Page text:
• specific plug-in APIs defined using that architecture.

This chapter concentrates on defining the underlying architecture, including how plug-ins should be identified, defined, versioned, installed and the initial bootstrapping of communication occurs.

The two OFX include files relevant for this section are

  • ofxCore.h which defines basic data structures used in loading and identifying plug-ins,
  • ofxProperty.h which defines the suite used for fetching and setting properties on objects.

OFX APIs are all implemented via prototyped "C" header files. There are no OFX specific libraries to link against as the APIs consists solely of sets of header files and their supporting documentation. The API is also designed to minimise symbolic dependencies between the host and the plug-in.

Certain concepts are at the core of the OFX plug-in architecture, these are APIs, actions, suites, properties and handles. No matter what kind of API is being built on top of the core architecture, it will use these objects.


An action is how a host communicates with a plug-in, e.g.: "render frame 10". Actions are labelled by strings passed to a plug-in's 'mainEntry' function.


A suite is how a plug-in communicates to a host. Suites are 'C' structs filled with pointers to functions, the plug-in calls these functions to perform certain tasks (e.g.: fetch an image).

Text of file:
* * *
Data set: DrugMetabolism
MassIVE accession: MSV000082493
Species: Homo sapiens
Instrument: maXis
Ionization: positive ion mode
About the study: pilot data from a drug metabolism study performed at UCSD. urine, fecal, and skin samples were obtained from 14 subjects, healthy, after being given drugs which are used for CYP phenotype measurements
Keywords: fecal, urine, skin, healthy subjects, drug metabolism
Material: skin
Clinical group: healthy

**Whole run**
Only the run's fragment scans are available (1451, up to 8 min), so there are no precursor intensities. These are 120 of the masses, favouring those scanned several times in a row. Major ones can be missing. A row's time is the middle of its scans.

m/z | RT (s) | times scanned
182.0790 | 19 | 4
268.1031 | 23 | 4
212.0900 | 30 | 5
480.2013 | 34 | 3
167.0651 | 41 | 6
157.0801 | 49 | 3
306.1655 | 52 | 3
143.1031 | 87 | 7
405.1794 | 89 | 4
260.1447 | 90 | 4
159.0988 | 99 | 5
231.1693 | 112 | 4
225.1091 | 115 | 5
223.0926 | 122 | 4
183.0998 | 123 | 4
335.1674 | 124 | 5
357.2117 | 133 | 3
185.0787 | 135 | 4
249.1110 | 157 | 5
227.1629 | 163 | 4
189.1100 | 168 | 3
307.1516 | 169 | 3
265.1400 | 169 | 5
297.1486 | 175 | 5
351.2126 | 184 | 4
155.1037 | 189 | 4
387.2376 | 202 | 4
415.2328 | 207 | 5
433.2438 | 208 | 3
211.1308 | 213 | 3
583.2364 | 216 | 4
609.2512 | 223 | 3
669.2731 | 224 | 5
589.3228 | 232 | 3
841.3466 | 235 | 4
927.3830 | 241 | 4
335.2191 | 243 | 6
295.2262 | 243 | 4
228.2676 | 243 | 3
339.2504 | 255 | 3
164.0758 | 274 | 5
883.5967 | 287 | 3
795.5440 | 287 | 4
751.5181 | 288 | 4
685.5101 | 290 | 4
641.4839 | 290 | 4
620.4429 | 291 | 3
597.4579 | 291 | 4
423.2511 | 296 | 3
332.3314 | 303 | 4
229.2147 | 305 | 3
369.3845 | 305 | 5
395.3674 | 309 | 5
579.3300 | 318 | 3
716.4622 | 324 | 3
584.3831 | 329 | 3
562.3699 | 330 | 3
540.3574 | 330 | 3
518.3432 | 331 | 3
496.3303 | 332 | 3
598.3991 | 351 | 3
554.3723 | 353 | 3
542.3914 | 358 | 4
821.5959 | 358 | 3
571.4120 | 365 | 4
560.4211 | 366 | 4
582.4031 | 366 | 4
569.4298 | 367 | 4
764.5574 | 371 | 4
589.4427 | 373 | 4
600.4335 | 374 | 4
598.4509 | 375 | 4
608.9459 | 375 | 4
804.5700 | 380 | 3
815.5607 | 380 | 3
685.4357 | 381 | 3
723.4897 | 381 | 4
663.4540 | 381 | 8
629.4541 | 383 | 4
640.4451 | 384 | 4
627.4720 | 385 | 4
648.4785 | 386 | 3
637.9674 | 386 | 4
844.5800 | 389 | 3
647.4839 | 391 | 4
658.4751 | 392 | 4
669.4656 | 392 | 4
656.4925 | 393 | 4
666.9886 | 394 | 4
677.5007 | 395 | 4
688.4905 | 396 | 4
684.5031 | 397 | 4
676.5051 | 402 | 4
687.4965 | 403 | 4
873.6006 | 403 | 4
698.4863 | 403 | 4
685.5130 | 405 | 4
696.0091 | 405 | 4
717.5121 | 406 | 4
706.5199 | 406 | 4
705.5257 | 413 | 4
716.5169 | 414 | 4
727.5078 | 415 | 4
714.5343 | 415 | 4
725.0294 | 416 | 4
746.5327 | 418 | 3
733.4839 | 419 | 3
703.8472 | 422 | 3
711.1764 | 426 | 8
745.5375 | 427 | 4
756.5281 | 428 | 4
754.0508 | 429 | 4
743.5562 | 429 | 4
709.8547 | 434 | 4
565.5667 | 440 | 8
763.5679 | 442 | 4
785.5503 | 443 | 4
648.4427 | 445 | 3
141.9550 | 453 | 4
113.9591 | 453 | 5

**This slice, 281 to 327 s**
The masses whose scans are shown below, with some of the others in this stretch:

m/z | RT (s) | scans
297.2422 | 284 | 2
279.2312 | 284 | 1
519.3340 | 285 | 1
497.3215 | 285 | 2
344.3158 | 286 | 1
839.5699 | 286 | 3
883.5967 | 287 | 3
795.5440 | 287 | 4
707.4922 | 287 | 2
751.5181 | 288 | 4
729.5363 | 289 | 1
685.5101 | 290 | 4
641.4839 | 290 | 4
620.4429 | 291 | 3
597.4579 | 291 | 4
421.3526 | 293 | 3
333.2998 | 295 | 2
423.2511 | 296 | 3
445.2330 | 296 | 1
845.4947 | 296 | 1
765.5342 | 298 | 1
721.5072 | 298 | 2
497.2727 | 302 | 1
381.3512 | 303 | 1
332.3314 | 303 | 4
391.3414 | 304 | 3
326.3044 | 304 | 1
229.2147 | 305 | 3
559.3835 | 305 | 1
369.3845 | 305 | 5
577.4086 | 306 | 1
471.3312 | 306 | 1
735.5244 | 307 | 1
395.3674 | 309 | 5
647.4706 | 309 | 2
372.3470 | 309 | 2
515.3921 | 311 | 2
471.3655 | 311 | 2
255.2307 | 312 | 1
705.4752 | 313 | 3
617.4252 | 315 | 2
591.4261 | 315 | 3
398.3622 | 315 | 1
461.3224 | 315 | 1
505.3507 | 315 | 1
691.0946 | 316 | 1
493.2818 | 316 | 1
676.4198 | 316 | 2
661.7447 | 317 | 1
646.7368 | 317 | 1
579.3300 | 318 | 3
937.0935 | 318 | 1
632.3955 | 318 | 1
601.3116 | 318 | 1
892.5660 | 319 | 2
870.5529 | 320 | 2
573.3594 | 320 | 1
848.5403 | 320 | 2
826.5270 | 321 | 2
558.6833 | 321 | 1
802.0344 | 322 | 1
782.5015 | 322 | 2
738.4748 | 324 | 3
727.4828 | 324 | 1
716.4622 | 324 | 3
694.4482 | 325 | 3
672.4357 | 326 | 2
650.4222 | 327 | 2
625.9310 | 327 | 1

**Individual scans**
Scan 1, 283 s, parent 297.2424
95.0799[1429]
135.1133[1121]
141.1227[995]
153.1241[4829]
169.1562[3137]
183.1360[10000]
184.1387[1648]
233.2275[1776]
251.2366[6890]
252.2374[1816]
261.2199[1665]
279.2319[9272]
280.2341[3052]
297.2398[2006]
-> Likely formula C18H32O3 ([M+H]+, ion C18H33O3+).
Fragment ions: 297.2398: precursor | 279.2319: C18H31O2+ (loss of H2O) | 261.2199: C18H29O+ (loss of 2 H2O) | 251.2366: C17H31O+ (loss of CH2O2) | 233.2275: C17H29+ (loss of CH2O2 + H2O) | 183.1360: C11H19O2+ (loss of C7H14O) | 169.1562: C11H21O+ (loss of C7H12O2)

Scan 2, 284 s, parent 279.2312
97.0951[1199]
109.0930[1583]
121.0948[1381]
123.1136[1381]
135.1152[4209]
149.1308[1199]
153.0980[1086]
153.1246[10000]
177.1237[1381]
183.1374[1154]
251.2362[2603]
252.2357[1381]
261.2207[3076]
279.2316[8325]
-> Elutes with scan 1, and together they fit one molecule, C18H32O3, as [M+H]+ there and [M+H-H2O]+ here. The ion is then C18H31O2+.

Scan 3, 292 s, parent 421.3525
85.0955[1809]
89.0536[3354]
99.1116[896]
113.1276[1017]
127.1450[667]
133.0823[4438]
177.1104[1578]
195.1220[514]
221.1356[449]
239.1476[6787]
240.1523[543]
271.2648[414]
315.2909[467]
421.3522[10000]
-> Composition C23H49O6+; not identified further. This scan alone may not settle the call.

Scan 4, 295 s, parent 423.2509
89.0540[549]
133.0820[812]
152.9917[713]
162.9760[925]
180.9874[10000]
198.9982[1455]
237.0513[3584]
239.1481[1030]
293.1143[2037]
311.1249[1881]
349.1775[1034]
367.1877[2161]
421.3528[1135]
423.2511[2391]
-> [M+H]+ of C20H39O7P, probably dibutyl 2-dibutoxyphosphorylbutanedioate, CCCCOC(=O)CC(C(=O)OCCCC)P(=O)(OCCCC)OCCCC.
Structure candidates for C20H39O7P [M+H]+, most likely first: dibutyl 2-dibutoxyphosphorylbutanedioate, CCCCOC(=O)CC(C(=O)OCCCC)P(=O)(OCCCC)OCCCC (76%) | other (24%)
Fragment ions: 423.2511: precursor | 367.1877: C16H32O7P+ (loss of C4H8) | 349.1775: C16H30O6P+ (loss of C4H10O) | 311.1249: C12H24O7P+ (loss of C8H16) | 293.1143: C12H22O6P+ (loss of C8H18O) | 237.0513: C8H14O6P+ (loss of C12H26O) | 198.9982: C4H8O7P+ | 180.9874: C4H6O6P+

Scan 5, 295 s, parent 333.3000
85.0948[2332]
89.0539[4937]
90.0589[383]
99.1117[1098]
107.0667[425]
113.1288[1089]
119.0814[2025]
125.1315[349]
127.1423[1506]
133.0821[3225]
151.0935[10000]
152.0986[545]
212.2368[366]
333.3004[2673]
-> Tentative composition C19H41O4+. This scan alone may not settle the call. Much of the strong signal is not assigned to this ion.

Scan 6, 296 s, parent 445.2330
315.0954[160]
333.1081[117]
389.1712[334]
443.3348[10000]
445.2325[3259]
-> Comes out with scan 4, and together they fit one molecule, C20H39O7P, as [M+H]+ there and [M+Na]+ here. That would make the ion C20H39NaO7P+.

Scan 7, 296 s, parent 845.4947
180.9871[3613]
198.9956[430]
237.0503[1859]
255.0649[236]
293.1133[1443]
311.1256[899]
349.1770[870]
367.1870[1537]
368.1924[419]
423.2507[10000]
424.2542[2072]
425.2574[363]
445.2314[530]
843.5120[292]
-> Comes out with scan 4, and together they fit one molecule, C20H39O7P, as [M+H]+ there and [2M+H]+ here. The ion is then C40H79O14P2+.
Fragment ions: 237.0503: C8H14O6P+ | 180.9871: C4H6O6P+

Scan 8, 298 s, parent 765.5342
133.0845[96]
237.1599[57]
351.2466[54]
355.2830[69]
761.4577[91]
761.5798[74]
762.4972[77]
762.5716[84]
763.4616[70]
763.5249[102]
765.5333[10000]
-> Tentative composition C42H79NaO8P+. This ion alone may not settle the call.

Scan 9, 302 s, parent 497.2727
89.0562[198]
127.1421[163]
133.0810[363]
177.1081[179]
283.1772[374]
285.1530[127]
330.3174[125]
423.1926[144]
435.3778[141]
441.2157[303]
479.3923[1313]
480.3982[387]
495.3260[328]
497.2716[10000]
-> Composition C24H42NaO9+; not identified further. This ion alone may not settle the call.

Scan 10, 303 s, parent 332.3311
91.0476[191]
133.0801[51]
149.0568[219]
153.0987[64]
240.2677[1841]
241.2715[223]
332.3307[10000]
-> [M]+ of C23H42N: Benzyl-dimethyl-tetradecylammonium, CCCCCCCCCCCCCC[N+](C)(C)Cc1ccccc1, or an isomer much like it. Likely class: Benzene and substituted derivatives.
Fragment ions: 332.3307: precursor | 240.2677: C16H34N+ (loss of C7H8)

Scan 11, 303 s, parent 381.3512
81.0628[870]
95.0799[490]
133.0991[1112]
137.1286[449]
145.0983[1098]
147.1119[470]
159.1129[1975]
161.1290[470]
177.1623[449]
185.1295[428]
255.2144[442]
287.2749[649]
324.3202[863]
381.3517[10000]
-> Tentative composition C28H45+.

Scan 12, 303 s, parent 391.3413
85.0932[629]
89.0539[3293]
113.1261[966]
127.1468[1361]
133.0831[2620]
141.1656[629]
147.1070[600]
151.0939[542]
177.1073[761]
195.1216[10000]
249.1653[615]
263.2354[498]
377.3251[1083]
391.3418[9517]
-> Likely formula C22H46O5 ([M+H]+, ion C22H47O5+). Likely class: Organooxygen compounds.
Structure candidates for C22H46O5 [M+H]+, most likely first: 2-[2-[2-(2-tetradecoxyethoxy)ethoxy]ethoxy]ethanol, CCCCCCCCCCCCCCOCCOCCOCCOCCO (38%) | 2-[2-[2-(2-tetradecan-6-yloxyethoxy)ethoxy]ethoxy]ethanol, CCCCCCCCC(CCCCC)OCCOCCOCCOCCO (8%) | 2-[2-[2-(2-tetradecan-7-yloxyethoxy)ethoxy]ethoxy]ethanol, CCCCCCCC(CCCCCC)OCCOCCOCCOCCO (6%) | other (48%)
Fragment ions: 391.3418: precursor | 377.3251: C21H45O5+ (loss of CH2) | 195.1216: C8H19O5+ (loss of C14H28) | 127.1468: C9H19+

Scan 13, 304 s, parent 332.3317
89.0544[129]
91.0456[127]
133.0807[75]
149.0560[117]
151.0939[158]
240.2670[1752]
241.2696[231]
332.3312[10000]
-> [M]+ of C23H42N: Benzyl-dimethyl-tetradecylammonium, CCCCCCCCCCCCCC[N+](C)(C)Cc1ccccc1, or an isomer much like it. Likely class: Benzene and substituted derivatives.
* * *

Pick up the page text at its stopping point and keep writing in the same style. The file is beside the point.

Handles are blind data pointers that are passed back to a plug-in from a host. They represent various types of data (e.g.: a set of properties, an instance of an image effect and so on) and are how objects on the host side are referenced by a plug-in. The data pointers themselves are typed by declaring them as pointers to defined but undeclared C structs.


Properties are simple data types used to communicate information between a host and a plug-in. They avoid having to pass around C structs and so makes versioning and backwards compatibility easier. They are name/value pairs labelled with a C-string. Properties are accessed using the property suite found in ofxProperty.h.


An 'API', in the OFX sense, is a named set of suites, actions and supporting objects used to implement a type of plug-in. Currently there is only one API built on the core architecture, this is the OFX Image Effect API, which is labelled by the string "OfxImageEffectPluginAPI"

Plug-in Binaries and Required Symbols